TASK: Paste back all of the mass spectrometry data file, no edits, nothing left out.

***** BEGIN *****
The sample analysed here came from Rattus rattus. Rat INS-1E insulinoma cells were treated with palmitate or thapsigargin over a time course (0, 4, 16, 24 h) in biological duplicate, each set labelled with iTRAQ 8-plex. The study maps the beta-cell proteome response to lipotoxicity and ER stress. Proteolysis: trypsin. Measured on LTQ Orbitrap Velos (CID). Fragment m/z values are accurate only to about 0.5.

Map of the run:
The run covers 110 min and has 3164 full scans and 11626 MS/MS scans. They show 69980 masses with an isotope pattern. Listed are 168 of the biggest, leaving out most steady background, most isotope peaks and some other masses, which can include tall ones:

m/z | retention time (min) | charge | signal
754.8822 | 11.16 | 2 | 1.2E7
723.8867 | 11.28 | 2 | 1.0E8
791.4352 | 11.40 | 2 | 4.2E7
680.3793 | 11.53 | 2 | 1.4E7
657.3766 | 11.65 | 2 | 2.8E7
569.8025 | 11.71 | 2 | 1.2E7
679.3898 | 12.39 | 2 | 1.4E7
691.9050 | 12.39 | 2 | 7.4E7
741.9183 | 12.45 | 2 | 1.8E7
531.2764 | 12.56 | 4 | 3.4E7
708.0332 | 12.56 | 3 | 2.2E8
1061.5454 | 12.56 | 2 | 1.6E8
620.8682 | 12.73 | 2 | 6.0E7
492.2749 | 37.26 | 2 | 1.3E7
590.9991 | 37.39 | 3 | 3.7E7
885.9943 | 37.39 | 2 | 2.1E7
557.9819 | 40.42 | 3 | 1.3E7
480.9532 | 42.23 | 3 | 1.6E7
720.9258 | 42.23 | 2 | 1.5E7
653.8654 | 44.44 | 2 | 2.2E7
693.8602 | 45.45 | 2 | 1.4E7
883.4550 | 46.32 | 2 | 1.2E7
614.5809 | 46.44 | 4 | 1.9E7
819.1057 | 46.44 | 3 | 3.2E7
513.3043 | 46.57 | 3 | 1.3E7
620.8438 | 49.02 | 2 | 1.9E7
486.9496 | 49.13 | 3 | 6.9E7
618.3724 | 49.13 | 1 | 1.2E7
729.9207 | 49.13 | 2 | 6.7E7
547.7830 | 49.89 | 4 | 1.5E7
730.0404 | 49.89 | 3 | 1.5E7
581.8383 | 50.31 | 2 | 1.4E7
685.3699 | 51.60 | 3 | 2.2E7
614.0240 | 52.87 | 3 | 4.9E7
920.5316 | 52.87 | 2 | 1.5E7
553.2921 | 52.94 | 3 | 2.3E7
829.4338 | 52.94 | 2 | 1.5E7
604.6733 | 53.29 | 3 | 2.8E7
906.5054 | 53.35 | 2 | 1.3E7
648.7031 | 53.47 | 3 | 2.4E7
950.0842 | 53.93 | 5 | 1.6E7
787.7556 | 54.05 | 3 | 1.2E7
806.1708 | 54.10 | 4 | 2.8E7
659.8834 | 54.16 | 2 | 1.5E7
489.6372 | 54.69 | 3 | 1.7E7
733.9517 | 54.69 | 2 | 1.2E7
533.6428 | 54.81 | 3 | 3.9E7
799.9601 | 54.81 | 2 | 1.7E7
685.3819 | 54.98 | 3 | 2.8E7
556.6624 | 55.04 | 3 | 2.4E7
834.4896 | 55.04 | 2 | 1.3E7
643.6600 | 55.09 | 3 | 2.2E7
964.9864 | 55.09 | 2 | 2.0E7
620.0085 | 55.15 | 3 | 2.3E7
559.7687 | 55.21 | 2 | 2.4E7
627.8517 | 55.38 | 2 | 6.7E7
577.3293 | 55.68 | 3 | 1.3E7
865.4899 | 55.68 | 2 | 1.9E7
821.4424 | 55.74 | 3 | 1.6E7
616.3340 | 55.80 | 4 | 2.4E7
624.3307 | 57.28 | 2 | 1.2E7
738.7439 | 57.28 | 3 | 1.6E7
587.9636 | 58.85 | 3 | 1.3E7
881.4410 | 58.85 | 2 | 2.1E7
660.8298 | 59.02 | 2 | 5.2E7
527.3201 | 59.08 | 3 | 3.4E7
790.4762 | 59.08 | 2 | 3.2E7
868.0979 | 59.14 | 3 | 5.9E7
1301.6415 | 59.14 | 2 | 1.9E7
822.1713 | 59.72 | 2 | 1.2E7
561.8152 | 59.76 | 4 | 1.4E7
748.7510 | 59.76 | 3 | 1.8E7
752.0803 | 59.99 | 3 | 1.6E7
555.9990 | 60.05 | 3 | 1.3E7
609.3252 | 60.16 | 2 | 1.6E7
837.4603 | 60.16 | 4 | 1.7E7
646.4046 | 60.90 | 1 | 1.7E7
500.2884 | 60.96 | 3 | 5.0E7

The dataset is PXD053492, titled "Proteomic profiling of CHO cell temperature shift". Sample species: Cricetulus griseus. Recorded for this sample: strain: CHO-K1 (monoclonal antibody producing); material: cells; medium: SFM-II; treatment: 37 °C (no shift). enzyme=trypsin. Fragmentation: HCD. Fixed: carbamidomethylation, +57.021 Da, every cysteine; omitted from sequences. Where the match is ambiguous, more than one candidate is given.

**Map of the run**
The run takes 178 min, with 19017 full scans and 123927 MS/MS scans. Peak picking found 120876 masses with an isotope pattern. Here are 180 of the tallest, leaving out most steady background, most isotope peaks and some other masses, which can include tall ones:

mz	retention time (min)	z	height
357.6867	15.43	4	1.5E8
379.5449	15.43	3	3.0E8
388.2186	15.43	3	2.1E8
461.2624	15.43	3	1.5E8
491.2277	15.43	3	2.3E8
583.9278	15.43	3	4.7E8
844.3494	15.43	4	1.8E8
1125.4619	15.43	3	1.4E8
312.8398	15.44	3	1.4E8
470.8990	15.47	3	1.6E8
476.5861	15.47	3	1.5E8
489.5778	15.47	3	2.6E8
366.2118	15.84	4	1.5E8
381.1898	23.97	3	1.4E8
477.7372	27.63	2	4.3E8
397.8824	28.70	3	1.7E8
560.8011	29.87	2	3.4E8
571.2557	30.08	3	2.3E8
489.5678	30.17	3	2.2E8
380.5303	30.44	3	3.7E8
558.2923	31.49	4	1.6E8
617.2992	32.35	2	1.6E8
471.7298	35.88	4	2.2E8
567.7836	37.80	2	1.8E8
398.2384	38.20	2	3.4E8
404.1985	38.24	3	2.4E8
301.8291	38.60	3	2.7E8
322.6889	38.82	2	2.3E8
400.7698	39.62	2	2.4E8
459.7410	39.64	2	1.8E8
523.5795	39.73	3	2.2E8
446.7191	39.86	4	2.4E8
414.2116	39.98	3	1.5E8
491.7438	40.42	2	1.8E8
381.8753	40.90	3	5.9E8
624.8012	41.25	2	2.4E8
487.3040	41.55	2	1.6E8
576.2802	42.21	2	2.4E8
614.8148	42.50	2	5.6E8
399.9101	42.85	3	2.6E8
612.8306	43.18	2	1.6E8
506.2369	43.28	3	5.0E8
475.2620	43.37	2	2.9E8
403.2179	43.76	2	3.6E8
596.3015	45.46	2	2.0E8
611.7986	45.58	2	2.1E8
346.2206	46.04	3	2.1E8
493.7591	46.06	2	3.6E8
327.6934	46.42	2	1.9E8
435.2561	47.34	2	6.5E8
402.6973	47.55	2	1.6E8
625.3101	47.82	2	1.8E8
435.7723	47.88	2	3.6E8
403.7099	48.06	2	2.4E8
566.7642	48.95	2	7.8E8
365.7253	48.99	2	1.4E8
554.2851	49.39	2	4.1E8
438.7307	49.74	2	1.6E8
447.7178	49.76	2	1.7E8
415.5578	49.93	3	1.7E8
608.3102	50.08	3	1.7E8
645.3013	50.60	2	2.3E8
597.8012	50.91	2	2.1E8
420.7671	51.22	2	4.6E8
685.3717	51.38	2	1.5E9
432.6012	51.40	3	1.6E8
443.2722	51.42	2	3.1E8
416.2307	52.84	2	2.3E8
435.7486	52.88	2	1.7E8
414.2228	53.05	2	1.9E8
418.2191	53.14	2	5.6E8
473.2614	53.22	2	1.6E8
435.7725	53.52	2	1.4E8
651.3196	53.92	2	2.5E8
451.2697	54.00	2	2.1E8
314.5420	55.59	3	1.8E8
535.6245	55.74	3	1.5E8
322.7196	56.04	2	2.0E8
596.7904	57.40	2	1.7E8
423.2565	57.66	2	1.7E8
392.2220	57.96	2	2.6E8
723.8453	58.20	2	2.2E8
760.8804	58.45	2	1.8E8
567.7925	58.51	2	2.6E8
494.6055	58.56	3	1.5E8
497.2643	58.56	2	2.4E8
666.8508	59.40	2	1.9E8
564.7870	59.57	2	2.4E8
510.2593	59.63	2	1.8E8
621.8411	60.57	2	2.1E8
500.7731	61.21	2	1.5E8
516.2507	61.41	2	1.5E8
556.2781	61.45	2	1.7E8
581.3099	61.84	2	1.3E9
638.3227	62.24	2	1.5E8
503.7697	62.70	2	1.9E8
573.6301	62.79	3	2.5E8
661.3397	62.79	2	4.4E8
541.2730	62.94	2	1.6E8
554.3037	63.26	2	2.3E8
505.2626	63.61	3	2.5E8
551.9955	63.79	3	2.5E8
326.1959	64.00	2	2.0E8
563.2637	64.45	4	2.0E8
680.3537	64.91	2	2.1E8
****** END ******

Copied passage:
The sample analysed here came from Rattus rattus. Rat INS-1E insulinoma cells were treated with palmitate or thapsigargin over a time course (0, 4, 16, 24 h) in biological duplicate, each set labelled with iTRAQ 8-plex. The study maps the beta-cell proteome response to lipotoxicity and ER stress. Proteolysis: trypsin. Measured on LTQ Orbitrap Velos (CID). Fragment m/z values are accurate only to about 0.5.

Map of the run:
The run covers 110 min and has 3164 full scans and 11626 MS/MS scans. They show 69980 masses with an isotope pattern. Listed are 168 of the biggest, leaving out most steady background, most isotope peaks and some other masses, which can include tall ones:

m/z | retention time (min) | charge | signal
754.8822 | 11.16 | 2 | 1.2E7
723.8867 | 11.28 | 2 | 1.0E8
791.4352 | 11.40 | 2 | 4.2E7
680.3793 | 11.53 | 2 | 1.4E7
657.3766 | 11.65 | 2 | 2.8E7
569.8025 | 11.71 | 2 | 1.2E7
679.3898 | 12.39 | 2 | 1.4E7
691.9050 | 12.39 | 2 | 7.4E7
741.9183 | 12.45 | 2 | 1.8E7
531.2764 | 12.56 | 4 | 3.4E7
708.0332 | 12.56 | 3 | 2.2E8
1061.5454 | 12.56 | 2 | 1.6E8
620.8682 | 12.73 | 2 | 6.0E7
492.2749 | 37.26 | 2 | 1.3E7
590.9991 | 37.39 | 3 | 3.7E7
885.9943 | 37.39 | 2 | 2.1E7
557.9819 | 40.42 | 3 | 1.3E7
480.9532 | 42.23 | 3 | 1.6E7
720.9258 | 42.23 | 2 | 1.5E7
653.8654 | 44.44 | 2 | 2.2E7
693.8602 | 45.45 | 2 | 1.4E7
883.4550 | 46.32 | 2 | 1.2E7
614.5809 | 46.44 | 4 | 1.9E7
819.1057 | 46.44 | 3 | 3.2E7
513.3043 | 46.57 | 3 | 1.3E7
620.8438 | 49.02 | 2 | 1.9E7
486.9496 | 49.13 | 3 | 6.9E7
618.3724 | 49.13 | 1 | 1.2E7
729.9207 | 49.13 | 2 | 6.7E7
547.7830 | 49.89 | 4 | 1.5E7
730.0404 | 49.89 | 3 | 1.5E7
581.8383 | 50.31 | 2 | 1.4E7
685.3699 | 51.60 | 3 | 2.2E7
614.0240 | 52.87 | 3 | 4.9E7
920.5316 | 52.87 | 2 | 1.5E7
553.2921 | 52.94 | 3 | 2.3E7
829.4338 | 52.94 | 2 | 1.5E7
604.6733 | 53.29 | 3 | 2.8E7
906.5054 | 53.35 | 2 | 1.3E7
648.7031 | 53.47 | 3 | 2.4E7
950.0842 | 53.93 | 5 | 1.6E7
787.7556 | 54.05 | 3 | 1.2E7
806.1708 | 54.10 | 4 | 2.8E7
659.8834 | 54.16 | 2 | 1.5E7
489.6372 | 54.69 | 3 | 1.7E7
733.9517 | 54.69 | 2 | 1.2E7
533.6428 | 54.81 | 3 | 3.9E7
799.9601 | 54.81 | 2 | 1.7E7
685.3819 | 54.98 | 3 | 2.8E7
556.6624 | 55.04 | 3 | 2.4E7
834.4896 | 55.04 | 2 | 1.3E7
643.6600 | 55.09 | 3 | 2.2E7
964.9864 | 55.09 | 2 | 2.0E7
620.0085 | 55.15 | 3 | 2.3E7
559.7687 | 55.21 | 2 | 2.4E7
627.8517 | 55.38 | 2 | 6.7E7
577.3293 | 55.68 | 3 | 1.3E7
865.4899 | 55.68 | 2 | 1.9E7
821.4424 | 55.74 | 3 | 1.6E7
616.3340 | 55.80 | 4 | 2.4E7
624.3307 | 57.28 | 2 | 1.2E7
738.7439 | 57.28 | 3 | 1.6E7
587.9636 | 58.85 | 3 | 1.3E7
881.4410 | 58.85 | 2 | 2.1E7
660.8298 | 59.02 | 2 | 5.2E7
527.3201 | 59.08 | 3 | 3.4E7
790.4762 | 59.08 | 2 | 3.2E7
868.0979 | 59.14 | 3 | 5.9E7
1301.6415 | 59.14 | 2 | 1.9E7
822.1713 | 59.72 | 2 | 1.2E7
561.8152 | 59.76 | 4 | 1.4E7
748.7510 | 59.76 | 3 | 1.8E7
752.0803 | 59.99 | 3 | 1.6E7
555.9990 | 60.05 | 3 | 1.3E7
609.3252 | 60.16 | 2 | 1.6E7
837.4603 | 60.16 | 4 | 1.7E7
646.4046 | 60.90 | 1 | 1.7E7
500.2884 | 60.96 | 3 | 5.0E7

The dataset is PXD053492, titled "Proteomic profiling of CHO cell temperature shift". Sample species: Cricetulus griseus. Recorded for this sample: strain: CHO-K1 (monoclonal antibody producing); material: cells; medium: SFM-II; treatment: 37 °C (no shift). enzyme=trypsin. Fragmentation: HCD. Fixed: carbamidomethylation, +57.021 Da, every cysteine; omitted from sequences. Where the match is ambiguous, more than one candidate is given.

**Map of the run**
The run takes 178 min, with 19017 full scans and 123927 MS/MS scans. Peak picking found 120876 masses with an isotope pattern. Here are 180 of the tallest, leaving out most steady background, most isotope peaks and some other masses, which can include tall ones:

mz	retention time (min)	z	height
357.6867	15.43	4	1.5E8
379.5449	15.43	3	3.0E8
388.2186	15.43	3	2.1E8
461.2624	15.43	3	1.5E8
491.2277	15.43	3	2.3E8
583.9278	15.43	3	4.7E8
844.3494	15.43	4	1.8E8
1125.4619	15.43	3	1.4E8
312.8398	15.44	3	1.4E8
470.8990	15.47	3	1.6E8
476.5861	15.47	3	1.5E8
489.5778	15.47	3	2.6E8
366.2118	15.84	4	1.5E8
381.1898	23.97	3	1.4E8
477.7372	27.63	2	4.3E8
397.8824	28.70	3	1.7E8
560.8011	29.87	2	3.4E8
571.2557	30.08	3	2.3E8
489.5678	30.17	3	2.2E8
380.5303	30.44	3	3.7E8
558.2923	31.49	4	1.6E8
617.2992	32.35	2	1.6E8
471.7298	35.88	4	2.2E8
567.7836	37.80	2	1.8E8
398.2384	38.20	2	3.4E8
404.1985	38.24	3	2.4E8
301.8291	38.60	3	2.7E8
322.6889	38.82	2	2.3E8
400.7698	39.62	2	2.4E8
459.7410	39.64	2	1.8E8
523.5795	39.73	3	2.2E8
446.7191	39.86	4	2.4E8
414.2116	39.98	3	1.5E8
491.7438	40.42	2	1.8E8
381.8753	40.90	3	5.9E8
624.8012	41.25	2	2.4E8
487.3040	41.55	2	1.6E8
576.2802	42.21	2	2.4E8
614.8148	42.50	2	5.6E8
399.9101	42.85	3	2.6E8
612.8306	43.18	2	1.6E8
506.2369	43.28	3	5.0E8
475.2620	43.37	2	2.9E8
403.2179	43.76	2	3.6E8
596.3015	45.46	2	2.0E8
611.7986	45.58	2	2.1E8
346.2206	46.04	3	2.1E8
493.7591	46.06	2	3.6E8
327.6934	46.42	2	1.9E8
435.2561	47.34	2	6.5E8
402.6973	47.55	2	1.6E8
625.3101	47.82	2	1.8E8
435.7723	47.88	2	3.6E8
403.7099	48.06	2	2.4E8
566.7642	48.95	2	7.8E8
365.7253	48.99	2	1.4E8
554.2851	49.39	2	4.1E8
438.7307	49.74	2	1.6E8
447.7178	49.76	2	1.7E8
415.5578	49.93	3	1.7E8
608.3102	50.08	3	1.7E8
645.3013	50.60	2	2.3E8
597.8012	50.91	2	2.1E8
420.7671	51.22	2	4.6E8
685.3717	51.38	2	1.5E9
432.6012	51.40	3	1.6E8
443.2722	51.42	2	3.1E8
416.2307	52.84	2	2.3E8
435.7486	52.88	2	1.7E8
414.2228	53.05	2	1.9E8
418.2191	53.14	2	5.6E8
473.2614	53.22	2	1.6E8
435.7725	53.52	2	1.4E8
651.3196	53.92	2	2.5E8
451.2697	54.00	2	2.1E8
314.5420	55.59	3	1.8E8
535.6245	55.74	3	1.5E8
322.7196	56.04	2	2.0E8
596.7904	57.40	2	1.7E8
423.2565	57.66	2	1.7E8
392.2220	57.96	2	2.6E8
723.8453	58.20	2	2.2E8
760.8804	58.45	2	1.8E8
567.7925	58.51	2	2.6E8
494.6055	58.56	3	1.5E8
497.2643	58.56	2	2.4E8
666.8508	59.40	2	1.9E8
564.7870	59.57	2	2.4E8
510.2593	59.63	2	1.8E8
621.8411	60.57	2	2.1E8
500.7731	61.21	2	1.5E8
516.2507	61.41	2	1.5E8
556.2781	61.45	2	1.7E8
581.3099	61.84	2	1.3E9
638.3227	62.24	2	1.5E8
503.7697	62.70	2	1.9E8
573.6301	62.79	3	2.5E8
661.3397	62.79	2	4.4E8
541.2730	62.94	2	1.6E8
554.3037	63.26	2	2.3E8
505.2626	63.61	3	2.5E8
551.9955	63.79	3	2.5E8
326.1959	64.00	2	2.0E8
563.2637	64.45	4	2.0E8
680.3537	64.91	2	2.1E8